An aerial shot of Tucker’s Town (Photogaph by Andrew Stevenson)
An “international matrix of white power” was behind the company that developed land in Tucker’s Town for tourism purposes, a Bermudian historian said yesterday (MON).
Theodore Francis said the Bermuda Development Company was formed in 1920 by representatives of the British-owned Furness Withy Steamship Company and members of ”Bermuda’s oligarchy”.
He said their interests “coalesced around some shared ideas or shared economic plans to develop Bermuda for tourism in the interests of Furness Withy’s steamship business”.
Dr Francis was speaking as he appeared by tele-link at the Commission of Inquiry into Historic Land Losses.
He said the First World War had disrupted trade and Bermuda’s leaders recognised a need to re-establish steamship contact with the rest of the world to boost the agriculture industry and the tourism sector.
He said a delegation from the Bermuda Trade Development Board led by politician Salisbury Stanley Spurling, visited New York in 1919 to meet representatives of Furness Withy in a bid to draw up a new contract with the Government.
Dr Francis said the steamship line wanted to develop the destinations where their vessels sailed to create a stronger market for tourist traffic.
Dr Francis said the owner of the line, Sir Frederick Lewis, wanted to discover if Bermuda had “the kind of charm he believes would appeal to American tourists”.
Mr Lewis visited Bermuda in 1919 aboard his private vessel and invited renowned New York architect Charles Wetmore of the firm Warren and Wetmore, top golfer and golf architect Charles Blair Macdonald and Henry Curtis Blackiston, the head of Furness’ North American operations, to join him.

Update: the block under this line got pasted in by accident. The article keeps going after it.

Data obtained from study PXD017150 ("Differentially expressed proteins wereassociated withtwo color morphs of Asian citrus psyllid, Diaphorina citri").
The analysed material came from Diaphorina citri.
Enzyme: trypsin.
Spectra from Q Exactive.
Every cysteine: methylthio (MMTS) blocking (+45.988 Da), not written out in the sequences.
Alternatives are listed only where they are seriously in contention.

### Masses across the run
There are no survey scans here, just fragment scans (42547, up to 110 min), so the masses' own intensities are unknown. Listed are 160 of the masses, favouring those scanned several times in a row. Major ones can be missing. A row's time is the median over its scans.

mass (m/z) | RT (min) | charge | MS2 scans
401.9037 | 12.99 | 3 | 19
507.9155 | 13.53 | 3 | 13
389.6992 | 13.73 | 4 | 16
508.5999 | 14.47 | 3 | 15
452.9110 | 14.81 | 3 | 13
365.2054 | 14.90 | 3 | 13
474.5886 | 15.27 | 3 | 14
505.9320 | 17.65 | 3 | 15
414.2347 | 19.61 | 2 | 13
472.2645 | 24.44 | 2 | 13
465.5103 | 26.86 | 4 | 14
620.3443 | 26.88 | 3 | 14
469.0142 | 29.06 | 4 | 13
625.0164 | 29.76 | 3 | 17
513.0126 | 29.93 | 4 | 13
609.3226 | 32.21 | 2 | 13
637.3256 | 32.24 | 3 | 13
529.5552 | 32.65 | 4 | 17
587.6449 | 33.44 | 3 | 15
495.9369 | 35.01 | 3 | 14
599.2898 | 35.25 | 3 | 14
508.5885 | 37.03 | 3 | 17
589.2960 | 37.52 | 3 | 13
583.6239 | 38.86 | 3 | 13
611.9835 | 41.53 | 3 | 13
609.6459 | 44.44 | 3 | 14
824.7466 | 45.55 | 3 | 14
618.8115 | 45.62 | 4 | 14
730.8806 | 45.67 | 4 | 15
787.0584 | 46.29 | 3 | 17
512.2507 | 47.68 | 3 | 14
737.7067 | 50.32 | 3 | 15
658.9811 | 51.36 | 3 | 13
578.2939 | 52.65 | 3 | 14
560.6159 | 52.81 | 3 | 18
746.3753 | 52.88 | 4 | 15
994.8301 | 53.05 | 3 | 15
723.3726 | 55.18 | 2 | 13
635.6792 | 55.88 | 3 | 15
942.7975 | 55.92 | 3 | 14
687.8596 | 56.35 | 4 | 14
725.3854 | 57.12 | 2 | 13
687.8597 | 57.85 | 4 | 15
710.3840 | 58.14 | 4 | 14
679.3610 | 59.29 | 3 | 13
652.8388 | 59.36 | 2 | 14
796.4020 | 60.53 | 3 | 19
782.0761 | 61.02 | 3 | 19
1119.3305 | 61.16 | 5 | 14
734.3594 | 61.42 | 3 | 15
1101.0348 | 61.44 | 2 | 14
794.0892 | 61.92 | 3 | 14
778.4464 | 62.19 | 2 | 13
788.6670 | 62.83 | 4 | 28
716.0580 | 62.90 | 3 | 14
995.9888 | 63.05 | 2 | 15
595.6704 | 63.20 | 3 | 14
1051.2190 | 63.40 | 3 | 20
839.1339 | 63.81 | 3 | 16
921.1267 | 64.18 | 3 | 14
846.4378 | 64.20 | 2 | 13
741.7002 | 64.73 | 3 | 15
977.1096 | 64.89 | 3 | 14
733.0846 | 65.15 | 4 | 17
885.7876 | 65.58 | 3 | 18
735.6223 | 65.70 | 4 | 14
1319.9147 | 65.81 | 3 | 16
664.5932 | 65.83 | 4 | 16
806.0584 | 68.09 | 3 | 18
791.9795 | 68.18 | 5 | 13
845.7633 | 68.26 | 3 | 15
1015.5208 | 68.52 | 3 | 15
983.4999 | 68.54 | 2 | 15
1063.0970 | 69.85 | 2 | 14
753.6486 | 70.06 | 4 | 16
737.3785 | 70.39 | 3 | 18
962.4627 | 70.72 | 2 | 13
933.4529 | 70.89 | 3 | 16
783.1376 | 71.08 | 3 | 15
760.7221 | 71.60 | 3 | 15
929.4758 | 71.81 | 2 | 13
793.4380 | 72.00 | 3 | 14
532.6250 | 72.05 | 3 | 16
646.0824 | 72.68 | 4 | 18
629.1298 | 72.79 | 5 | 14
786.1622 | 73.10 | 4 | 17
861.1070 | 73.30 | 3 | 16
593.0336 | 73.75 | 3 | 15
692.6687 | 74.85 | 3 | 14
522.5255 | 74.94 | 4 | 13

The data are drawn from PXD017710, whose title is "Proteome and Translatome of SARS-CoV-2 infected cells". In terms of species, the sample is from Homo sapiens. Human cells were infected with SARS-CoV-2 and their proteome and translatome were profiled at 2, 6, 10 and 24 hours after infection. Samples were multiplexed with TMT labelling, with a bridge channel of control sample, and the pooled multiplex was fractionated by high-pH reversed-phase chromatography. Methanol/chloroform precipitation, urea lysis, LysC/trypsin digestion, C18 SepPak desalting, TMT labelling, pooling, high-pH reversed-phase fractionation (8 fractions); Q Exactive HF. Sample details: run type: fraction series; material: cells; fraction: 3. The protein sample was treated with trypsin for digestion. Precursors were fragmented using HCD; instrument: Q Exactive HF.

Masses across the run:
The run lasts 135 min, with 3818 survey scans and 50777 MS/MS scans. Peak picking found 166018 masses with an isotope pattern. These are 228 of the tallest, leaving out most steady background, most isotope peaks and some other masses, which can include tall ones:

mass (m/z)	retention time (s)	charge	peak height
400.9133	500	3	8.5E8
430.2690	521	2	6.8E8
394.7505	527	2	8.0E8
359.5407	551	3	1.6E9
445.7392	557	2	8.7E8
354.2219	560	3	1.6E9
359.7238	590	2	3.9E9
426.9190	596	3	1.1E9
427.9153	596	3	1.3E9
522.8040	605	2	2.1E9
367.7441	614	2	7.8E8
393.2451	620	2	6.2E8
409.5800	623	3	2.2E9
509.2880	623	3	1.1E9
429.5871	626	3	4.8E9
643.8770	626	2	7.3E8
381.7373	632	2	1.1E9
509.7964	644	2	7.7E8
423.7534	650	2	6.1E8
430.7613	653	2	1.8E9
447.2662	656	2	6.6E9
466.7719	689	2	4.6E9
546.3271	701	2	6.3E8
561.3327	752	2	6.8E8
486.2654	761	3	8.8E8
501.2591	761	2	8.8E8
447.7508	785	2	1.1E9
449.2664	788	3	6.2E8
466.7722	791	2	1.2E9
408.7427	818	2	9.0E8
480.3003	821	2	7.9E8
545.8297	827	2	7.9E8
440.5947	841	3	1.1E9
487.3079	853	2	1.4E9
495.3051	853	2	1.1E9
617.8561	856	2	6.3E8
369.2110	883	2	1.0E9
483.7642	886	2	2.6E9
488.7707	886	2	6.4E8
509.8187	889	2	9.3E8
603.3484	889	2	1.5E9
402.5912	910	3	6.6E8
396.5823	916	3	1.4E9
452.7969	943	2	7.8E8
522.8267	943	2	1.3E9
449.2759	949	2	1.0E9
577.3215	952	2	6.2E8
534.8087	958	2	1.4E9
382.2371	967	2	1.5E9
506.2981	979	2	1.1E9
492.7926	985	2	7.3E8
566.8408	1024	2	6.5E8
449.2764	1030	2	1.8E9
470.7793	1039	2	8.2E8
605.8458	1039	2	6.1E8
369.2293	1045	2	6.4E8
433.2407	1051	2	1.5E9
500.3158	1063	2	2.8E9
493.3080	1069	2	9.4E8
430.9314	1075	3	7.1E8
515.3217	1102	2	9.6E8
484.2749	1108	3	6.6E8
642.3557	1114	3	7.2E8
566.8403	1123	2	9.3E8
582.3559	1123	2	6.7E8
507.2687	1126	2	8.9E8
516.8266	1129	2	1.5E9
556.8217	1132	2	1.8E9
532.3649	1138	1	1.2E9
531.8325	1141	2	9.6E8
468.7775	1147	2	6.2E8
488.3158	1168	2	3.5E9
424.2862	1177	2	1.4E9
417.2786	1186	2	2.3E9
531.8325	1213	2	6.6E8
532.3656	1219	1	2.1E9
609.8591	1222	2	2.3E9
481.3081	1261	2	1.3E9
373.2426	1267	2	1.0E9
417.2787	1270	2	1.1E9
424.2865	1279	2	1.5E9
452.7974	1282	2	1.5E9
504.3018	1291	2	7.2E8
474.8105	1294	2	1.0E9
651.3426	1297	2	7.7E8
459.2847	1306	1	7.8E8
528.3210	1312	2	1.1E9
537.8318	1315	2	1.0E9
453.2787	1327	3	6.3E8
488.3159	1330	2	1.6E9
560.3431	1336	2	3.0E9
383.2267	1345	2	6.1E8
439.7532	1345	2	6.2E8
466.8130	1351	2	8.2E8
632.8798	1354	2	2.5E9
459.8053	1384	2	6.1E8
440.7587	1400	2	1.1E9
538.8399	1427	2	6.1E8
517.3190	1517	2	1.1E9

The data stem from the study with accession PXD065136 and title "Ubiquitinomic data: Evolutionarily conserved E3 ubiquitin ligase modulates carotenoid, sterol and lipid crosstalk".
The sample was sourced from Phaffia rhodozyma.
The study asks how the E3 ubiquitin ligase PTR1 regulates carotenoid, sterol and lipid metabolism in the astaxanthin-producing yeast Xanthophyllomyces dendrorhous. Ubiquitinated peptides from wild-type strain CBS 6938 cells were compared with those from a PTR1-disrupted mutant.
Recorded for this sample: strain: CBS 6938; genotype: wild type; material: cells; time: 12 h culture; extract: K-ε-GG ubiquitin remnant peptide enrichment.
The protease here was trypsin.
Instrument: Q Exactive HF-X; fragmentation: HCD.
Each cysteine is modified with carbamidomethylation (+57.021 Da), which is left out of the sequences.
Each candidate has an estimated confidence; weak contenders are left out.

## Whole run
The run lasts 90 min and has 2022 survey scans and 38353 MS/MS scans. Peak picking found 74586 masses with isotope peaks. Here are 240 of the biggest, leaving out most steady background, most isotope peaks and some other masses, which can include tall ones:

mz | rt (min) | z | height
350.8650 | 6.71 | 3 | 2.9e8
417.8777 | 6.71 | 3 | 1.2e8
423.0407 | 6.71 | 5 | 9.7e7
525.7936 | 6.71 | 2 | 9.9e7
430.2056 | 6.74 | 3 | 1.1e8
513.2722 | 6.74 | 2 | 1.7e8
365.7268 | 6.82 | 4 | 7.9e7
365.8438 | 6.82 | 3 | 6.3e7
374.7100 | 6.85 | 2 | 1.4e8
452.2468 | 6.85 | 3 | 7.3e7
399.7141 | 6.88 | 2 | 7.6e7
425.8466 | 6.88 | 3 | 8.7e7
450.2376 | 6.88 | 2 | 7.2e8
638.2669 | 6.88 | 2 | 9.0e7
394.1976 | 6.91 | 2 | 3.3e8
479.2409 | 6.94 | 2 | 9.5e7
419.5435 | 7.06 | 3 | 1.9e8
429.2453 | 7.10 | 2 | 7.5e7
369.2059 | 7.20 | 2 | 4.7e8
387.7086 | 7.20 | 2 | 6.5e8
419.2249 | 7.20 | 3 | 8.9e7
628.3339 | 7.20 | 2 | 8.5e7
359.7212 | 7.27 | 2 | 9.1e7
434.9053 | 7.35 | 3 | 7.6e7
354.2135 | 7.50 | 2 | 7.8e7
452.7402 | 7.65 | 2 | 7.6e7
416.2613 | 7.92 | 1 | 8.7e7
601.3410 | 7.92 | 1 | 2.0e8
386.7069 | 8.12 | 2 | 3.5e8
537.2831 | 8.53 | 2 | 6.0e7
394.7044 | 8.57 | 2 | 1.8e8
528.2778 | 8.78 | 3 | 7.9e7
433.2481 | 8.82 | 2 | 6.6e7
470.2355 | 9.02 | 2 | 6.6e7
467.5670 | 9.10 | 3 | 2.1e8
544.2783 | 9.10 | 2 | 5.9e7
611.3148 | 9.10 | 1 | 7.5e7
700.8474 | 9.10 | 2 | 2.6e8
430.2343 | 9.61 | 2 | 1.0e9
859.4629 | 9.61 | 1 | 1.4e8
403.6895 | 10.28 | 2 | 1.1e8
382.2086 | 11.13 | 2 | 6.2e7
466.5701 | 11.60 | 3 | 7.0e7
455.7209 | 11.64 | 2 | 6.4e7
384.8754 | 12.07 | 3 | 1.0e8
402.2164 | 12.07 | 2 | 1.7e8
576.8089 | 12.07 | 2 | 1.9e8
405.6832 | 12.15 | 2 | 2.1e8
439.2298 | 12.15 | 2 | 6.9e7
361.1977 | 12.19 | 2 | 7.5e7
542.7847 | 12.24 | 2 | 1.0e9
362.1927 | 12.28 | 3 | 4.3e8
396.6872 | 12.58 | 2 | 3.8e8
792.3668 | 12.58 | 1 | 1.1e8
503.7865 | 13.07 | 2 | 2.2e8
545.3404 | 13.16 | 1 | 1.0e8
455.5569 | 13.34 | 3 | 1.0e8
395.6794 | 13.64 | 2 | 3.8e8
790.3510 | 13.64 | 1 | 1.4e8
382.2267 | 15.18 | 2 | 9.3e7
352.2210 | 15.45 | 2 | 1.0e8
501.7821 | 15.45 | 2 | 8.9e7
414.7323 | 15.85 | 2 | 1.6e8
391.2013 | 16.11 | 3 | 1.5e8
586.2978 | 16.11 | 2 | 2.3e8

Dr Francis said Mr Macdonald had visited Bermuda before, and had spoken to golf colleagues and Mr Wetmore about the prospect of a golf course development on the island.
The commission heard a reception for the group was held at the Hamilton Princess and James Willcocks, the Governor, hosted a tea at Government House where Mr Lewis said he wanted to create an 18-hole golf course on the island.
Dr Francis said the group was shown around the island by Mr Spurling, a member of the Colonial Parliament, and Francis Goodwin Gosling, who had also had an interest in the development of tourism on the island.
Dr Gosling said they “happened on Tucker’s Town”, where Mr Gosling owned a 100-acre hunting and fishing plot.
Dr Francis said Mr Macdonald, later wrote that the group “was told it could get 500 acres for between $150,000 and $200,000”.
He added a petition was made to the House of Assembly in February 1920, which was “shepherded through” by Mr Spurling.
Dr Francis said the “unprecedented development” covered just over 500 acres, including the whole of Tucker’s Town and parts of Hamilton Parish to the west and north of Tucker’s Town.
The area was equal to almost one square mile of the island.
This year is the 100th anniversary of the decision by the House of Assembly to back the Bermuda Development Company Act (2) 1920.
The law passed in August that year and allowed a compulsory purchase order for a private company to take over the area for tourism development.
The commission hearing continues.